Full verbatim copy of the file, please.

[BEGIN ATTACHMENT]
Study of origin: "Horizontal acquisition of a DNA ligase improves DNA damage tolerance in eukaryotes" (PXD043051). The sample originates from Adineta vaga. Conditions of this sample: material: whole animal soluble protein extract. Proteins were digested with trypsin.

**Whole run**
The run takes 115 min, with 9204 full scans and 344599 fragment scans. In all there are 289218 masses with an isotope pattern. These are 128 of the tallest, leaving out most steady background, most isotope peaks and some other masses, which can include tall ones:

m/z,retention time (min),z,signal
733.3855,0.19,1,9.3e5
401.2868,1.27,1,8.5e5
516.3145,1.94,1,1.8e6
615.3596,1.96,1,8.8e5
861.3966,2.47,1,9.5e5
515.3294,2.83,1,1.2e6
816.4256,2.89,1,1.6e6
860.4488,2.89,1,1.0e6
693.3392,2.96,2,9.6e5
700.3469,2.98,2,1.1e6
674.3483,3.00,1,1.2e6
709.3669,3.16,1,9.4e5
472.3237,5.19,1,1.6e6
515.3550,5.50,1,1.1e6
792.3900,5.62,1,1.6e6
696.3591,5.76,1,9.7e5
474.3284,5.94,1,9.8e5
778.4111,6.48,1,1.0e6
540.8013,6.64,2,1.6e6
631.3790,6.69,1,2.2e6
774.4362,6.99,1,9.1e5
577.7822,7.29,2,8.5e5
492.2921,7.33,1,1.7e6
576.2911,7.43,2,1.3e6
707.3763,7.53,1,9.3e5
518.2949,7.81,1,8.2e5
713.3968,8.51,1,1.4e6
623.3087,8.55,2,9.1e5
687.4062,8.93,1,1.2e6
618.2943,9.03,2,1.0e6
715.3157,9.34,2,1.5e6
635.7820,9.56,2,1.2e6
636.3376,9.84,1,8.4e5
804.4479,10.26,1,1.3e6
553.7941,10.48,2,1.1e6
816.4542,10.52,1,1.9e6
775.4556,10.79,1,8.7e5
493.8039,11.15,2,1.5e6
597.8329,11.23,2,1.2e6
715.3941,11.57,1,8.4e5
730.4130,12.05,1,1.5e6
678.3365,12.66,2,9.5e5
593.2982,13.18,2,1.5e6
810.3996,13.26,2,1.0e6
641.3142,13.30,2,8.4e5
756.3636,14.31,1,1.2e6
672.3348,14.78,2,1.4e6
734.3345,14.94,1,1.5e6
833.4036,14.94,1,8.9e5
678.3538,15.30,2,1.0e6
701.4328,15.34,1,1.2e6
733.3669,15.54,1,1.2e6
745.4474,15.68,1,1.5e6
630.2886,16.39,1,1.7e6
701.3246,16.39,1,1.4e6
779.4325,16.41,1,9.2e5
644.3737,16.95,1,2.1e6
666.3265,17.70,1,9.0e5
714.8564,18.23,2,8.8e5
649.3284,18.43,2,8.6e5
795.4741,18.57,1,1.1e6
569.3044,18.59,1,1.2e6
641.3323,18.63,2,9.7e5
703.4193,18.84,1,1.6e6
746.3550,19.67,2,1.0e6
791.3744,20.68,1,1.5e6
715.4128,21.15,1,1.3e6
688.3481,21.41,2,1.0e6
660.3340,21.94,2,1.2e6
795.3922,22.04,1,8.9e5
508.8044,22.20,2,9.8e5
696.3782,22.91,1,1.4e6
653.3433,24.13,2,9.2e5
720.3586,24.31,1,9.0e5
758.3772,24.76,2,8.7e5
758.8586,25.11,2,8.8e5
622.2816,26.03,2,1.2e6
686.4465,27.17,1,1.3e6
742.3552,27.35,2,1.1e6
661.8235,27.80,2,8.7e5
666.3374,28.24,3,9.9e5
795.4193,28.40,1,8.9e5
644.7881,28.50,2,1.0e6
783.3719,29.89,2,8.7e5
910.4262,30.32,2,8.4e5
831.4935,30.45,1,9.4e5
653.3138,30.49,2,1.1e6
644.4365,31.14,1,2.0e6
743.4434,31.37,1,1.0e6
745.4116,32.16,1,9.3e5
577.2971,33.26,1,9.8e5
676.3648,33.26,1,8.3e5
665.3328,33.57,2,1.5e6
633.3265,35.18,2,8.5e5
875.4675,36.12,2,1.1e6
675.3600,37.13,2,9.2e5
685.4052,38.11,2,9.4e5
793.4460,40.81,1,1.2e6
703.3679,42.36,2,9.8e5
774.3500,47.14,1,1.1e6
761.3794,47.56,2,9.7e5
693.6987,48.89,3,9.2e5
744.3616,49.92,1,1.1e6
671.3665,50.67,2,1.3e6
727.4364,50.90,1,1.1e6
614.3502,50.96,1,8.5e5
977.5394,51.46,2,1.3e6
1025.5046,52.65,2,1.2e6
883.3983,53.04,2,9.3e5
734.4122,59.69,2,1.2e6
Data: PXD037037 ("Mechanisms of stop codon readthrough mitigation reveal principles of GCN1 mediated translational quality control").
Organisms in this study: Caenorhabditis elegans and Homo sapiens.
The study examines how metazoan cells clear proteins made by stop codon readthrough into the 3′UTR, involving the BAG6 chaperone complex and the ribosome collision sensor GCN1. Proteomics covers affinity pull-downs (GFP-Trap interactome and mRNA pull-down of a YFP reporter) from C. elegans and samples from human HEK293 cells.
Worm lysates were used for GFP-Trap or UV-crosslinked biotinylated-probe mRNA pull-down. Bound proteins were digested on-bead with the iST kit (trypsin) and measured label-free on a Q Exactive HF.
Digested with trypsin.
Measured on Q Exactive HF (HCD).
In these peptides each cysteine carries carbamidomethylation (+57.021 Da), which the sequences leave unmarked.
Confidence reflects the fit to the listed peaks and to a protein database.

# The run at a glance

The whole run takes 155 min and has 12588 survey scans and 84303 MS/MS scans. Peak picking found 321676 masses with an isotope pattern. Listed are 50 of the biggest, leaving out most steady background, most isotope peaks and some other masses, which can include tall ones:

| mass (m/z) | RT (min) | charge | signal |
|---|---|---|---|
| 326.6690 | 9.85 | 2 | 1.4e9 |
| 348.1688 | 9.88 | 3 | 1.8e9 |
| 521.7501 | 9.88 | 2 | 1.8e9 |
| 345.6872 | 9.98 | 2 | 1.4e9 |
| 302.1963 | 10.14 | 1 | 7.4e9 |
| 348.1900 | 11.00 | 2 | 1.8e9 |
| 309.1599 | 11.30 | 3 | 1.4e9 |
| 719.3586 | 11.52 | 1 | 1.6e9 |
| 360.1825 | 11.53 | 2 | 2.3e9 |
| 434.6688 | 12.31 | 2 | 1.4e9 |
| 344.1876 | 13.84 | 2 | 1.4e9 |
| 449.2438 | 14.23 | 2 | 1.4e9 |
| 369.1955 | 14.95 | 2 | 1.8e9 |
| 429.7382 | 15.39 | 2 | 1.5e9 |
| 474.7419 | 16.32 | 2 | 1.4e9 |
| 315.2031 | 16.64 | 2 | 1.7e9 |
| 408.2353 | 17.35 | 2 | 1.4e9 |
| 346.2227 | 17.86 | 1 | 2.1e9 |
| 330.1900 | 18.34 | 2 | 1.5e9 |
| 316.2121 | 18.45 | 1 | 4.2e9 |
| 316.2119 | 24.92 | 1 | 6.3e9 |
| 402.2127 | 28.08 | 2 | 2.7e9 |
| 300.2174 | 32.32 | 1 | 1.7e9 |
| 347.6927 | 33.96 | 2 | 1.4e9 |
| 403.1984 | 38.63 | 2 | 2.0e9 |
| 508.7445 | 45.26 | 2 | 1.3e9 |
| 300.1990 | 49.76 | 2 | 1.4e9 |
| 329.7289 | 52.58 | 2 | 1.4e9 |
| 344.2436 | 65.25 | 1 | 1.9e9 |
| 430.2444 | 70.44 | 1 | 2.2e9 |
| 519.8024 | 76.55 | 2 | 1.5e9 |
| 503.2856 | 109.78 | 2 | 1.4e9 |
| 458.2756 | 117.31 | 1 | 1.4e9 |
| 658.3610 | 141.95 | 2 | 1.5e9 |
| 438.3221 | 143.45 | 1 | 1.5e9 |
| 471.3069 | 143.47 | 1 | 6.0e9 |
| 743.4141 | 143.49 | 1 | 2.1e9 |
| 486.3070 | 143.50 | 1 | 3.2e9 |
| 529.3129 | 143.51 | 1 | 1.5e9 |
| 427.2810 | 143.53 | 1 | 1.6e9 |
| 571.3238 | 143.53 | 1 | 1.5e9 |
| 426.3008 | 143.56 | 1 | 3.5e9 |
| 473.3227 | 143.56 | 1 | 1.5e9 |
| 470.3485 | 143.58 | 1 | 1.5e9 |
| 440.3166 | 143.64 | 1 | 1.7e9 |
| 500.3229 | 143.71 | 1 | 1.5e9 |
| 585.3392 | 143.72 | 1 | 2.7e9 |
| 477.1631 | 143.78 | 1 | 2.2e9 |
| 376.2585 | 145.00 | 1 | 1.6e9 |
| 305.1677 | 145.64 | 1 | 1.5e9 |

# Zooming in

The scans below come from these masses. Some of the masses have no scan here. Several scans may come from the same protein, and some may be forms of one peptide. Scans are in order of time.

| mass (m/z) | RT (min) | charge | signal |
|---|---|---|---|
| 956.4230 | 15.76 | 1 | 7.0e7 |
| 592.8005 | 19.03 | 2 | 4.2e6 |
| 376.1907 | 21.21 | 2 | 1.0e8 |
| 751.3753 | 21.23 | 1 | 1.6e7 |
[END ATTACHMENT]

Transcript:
Study of origin: "Horizontal acquisition of a DNA ligase improves DNA damage tolerance in eukaryotes" (PXD043051). The sample originates from Adineta vaga. Conditions of this sample: material: whole animal soluble protein extract. Proteins were digested with trypsin.

**Whole run**
The run takes 115 min, with 9204 full scans and 344599 fragment scans. In all there are 289218 masses with an isotope pattern. These are 128 of the tallest, leaving out most steady background, most isotope peaks and some other masses, which can include tall ones:

m/z,retention time (min),z,signal
733.3855,0.19,1,9.3e5
401.2868,1.27,1,8.5e5
516.3145,1.94,1,1.8e6
615.3596,1.96,1,8.8e5
861.3966,2.47,1,9.5e5
515.3294,2.83,1,1.2e6
816.4256,2.89,1,1.6e6
860.4488,2.89,1,1.0e6
693.3392,2.96,2,9.6e5
700.3469,2.98,2,1.1e6
674.3483,3.00,1,1.2e6
709.3669,3.16,1,9.4e5
472.3237,5.19,1,1.6e6
515.3550,5.50,1,1.1e6
792.3900,5.62,1,1.6e6
696.3591,5.76,1,9.7e5
474.3284,5.94,1,9.8e5
778.4111,6.48,1,1.0e6
540.8013,6.64,2,1.6e6
631.3790,6.69,1,2.2e6
774.4362,6.99,1,9.1e5
577.7822,7.29,2,8.5e5
492.2921,7.33,1,1.7e6
576.2911,7.43,2,1.3e6
707.3763,7.53,1,9.3e5
518.2949,7.81,1,8.2e5
713.3968,8.51,1,1.4e6
623.3087,8.55,2,9.1e5
687.4062,8.93,1,1.2e6
618.2943,9.03,2,1.0e6
715.3157,9.34,2,1.5e6
635.7820,9.56,2,1.2e6
636.3376,9.84,1,8.4e5
804.4479,10.26,1,1.3e6
553.7941,10.48,2,1.1e6
816.4542,10.52,1,1.9e6
775.4556,10.79,1,8.7e5
493.8039,11.15,2,1.5e6
597.8329,11.23,2,1.2e6
715.3941,11.57,1,8.4e5
730.4130,12.05,1,1.5e6
678.3365,12.66,2,9.5e5
593.2982,13.18,2,1.5e6
810.3996,13.26,2,1.0e6
641.3142,13.30,2,8.4e5
756.3636,14.31,1,1.2e6
672.3348,14.78,2,1.4e6
734.3345,14.94,1,1.5e6
833.4036,14.94,1,8.9e5
678.3538,15.30,2,1.0e6
701.4328,15.34,1,1.2e6
733.3669,15.54,1,1.2e6
745.4474,15.68,1,1.5e6
630.2886,16.39,1,1.7e6
701.3246,16.39,1,1.4e6
779.4325,16.41,1,9.2e5
644.3737,16.95,1,2.1e6
666.3265,17.70,1,9.0e5
714.8564,18.23,2,8.8e5
649.3284,18.43,2,8.6e5
795.4741,18.57,1,1.1e6
569.3044,18.59,1,1.2e6
641.3323,18.63,2,9.7e5
703.4193,18.84,1,1.6e6
746.3550,19.67,2,1.0e6
791.3744,20.68,1,1.5e6
715.4128,21.15,1,1.3e6
688.3481,21.41,2,1.0e6
660.3340,21.94,2,1.2e6
795.3922,22.04,1,8.9e5
508.8044,22.20,2,9.8e5
696.3782,22.91,1,1.4e6
653.3433,24.13,2,9.2e5
720.3586,24.31,1,9.0e5
758.3772,24.76,2,8.7e5
758.8586,25.11,2,8.8e5
622.2816,26.03,2,1.2e6
686.4465,27.17,1,1.3e6
742.3552,27.35,2,1.1e6
661.8235,27.80,2,8.7e5
666.3374,28.24,3,9.9e5
795.4193,28.40,1,8.9e5
644.7881,28.50,2,1.0e6
783.3719,29.89,2,8.7e5
910.4262,30.32,2,8.4e5
831.4935,30.45,1,9.4e5
653.3138,30.49,2,1.1e6
644.4365,31.14,1,2.0e6
743.4434,31.37,1,1.0e6
745.4116,32.16,1,9.3e5
577.2971,33.26,1,9.8e5
676.3648,33.26,1,8.3e5
665.3328,33.57,2,1.5e6
633.3265,35.18,2,8.5e5
875.4675,36.12,2,1.1e6
675.3600,37.13,2,9.2e5
685.4052,38.11,2,9.4e5
793.4460,40.81,1,1.2e6
703.3679,42.36,2,9.8e5
774.3500,47.14,1,1.1e6
761.3794,47.56,2,9.7e5
693.6987,48.89,3,9.2e5
744.3616,49.92,1,1.1e6
671.3665,50.67,2,1.3e6
727.4364,50.90,1,1.1e6
614.3502,50.96,1,8.5e5
977.5394,51.46,2,1.3e6
1025.5046,52.65,2,1.2e6
883.3983,53.04,2,9.3e5
734.4122,59.69,2,1.2e6
Data: PXD037037 ("Mechanisms of stop codon readthrough mitigation reveal principles of GCN1 mediated translational quality control").
Organisms in this study: Caenorhabditis elegans and Homo sapiens.
The study examines how metazoan cells clear proteins made by stop codon readthrough into the 3′UTR, involving the BAG6 chaperone complex and the ribosome collision sensor GCN1. Proteomics covers affinity pull-downs (GFP-Trap interactome and mRNA pull-down of a YFP reporter) from C. elegans and samples from human HEK293 cells.
Worm lysates were used for GFP-Trap or UV-crosslinked biotinylated-probe mRNA pull-down. Bound proteins were digested on-bead with the iST kit (trypsin) and measured label-free on a Q Exactive HF.
Digested with trypsin.
Measured on Q Exactive HF (HCD).
In these peptides each cysteine carries carbamidomethylation (+57.021 Da), which the sequences leave unmarked.
Confidence reflects the fit to the listed peaks and to a protein database.

# The run at a glance

The whole run takes 155 min and has 12588 survey scans and 84303 MS/MS scans. Peak picking found 321676 masses with an isotope pattern. Listed are 50 of the biggest, leaving out most steady background, most isotope peaks and some other masses, which can include tall ones:

| mass (m/z) | RT (min) | charge | signal |
|---|---|---|---|
| 326.6690 | 9.85 | 2 | 1.4e9 |
| 348.1688 | 9.88 | 3 | 1.8e9 |
| 521.7501 | 9.88 | 2 | 1.8e9 |
| 345.6872 | 9.98 | 2 | 1.4e9 |
| 302.1963 | 10.14 | 1 | 7.4e9 |
| 348.1900 | 11.00 | 2 | 1.8e9 |
| 309.1599 | 11.30 | 3 | 1.4e9 |
| 719.3586 | 11.52 | 1 | 1.6e9 |
| 360.1825 | 11.53 | 2 | 2.3e9 |
| 434.6688 | 12.31 | 2 | 1.4e9 |
| 344.1876 | 13.84 | 2 | 1.4e9 |
| 449.2438 | 14.23 | 2 | 1.4e9 |
| 369.1955 | 14.95 | 2 | 1.8e9 |
| 429.7382 | 15.39 | 2 | 1.5e9 |
| 474.7419 | 16.32 | 2 | 1.4e9 |
| 315.2031 | 16.64 | 2 | 1.7e9 |
| 408.2353 | 17.35 | 2 | 1.4e9 |
| 346.2227 | 17.86 | 1 | 2.1e9 |
| 330.1900 | 18.34 | 2 | 1.5e9 |
| 316.2121 | 18.45 | 1 | 4.2e9 |
| 316.2119 | 24.92 | 1 | 6.3e9 |
| 402.2127 | 28.08 | 2 | 2.7e9 |
| 300.2174 | 32.32 | 1 | 1.7e9 |
| 347.6927 | 33.96 | 2 | 1.4e9 |
| 403.1984 | 38.63 | 2 | 2.0e9 |
| 508.7445 | 45.26 | 2 | 1.3e9 |
| 300.1990 | 49.76 | 2 | 1.4e9 |
| 329.7289 | 52.58 | 2 | 1.4e9 |
| 344.2436 | 65.25 | 1 | 1.9e9 |
| 430.2444 | 70.44 | 1 | 2.2e9 |
| 519.8024 | 76.55 | 2 | 1.5e9 |
| 503.2856 | 109.78 | 2 | 1.4e9 |
| 458.2756 | 117.31 | 1 | 1.4e9 |
| 658.3610 | 141.95 | 2 | 1.5e9 |
| 438.3221 | 143.45 | 1 | 1.5e9 |
| 471.3069 | 143.47 | 1 | 6.0e9 |
| 743.4141 | 143.49 | 1 | 2.1e9 |
| 486.3070 | 143.50 | 1 | 3.2e9 |
| 529.3129 | 143.51 | 1 | 1.5e9 |
| 427.2810 | 143.53 | 1 | 1.6e9 |
| 571.3238 | 143.53 | 1 | 1.5e9 |
| 426.3008 | 143.56 | 1 | 3.5e9 |
| 473.3227 | 143.56 | 1 | 1.5e9 |
| 470.3485 | 143.58 | 1 | 1.5e9 |
| 440.3166 | 143.64 | 1 | 1.7e9 |
| 500.3229 | 143.71 | 1 | 1.5e9 |
| 585.3392 | 143.72 | 1 | 2.7e9 |
| 477.1631 | 143.78 | 1 | 2.2e9 |
| 376.2585 | 145.00 | 1 | 1.6e9 |
| 305.1677 | 145.64 | 1 | 1.5e9 |

# Zooming in

The scans below come from these masses. Some of the masses have no scan here. Several scans may come from the same protein, and some may be forms of one peptide. Scans are in order of time.

| mass (m/z) | RT (min) | charge | signal |
|---|---|---|---|
| 956.4230 | 15.76 | 1 | 7.0e7 |
| 592.8005 | 19.03 | 2 | 4.2e6 |
| 376.1907 | 21.21 | 2 | 1.0e8 |
| 751.3753 | 21.23 | 1 | 1.6e7 |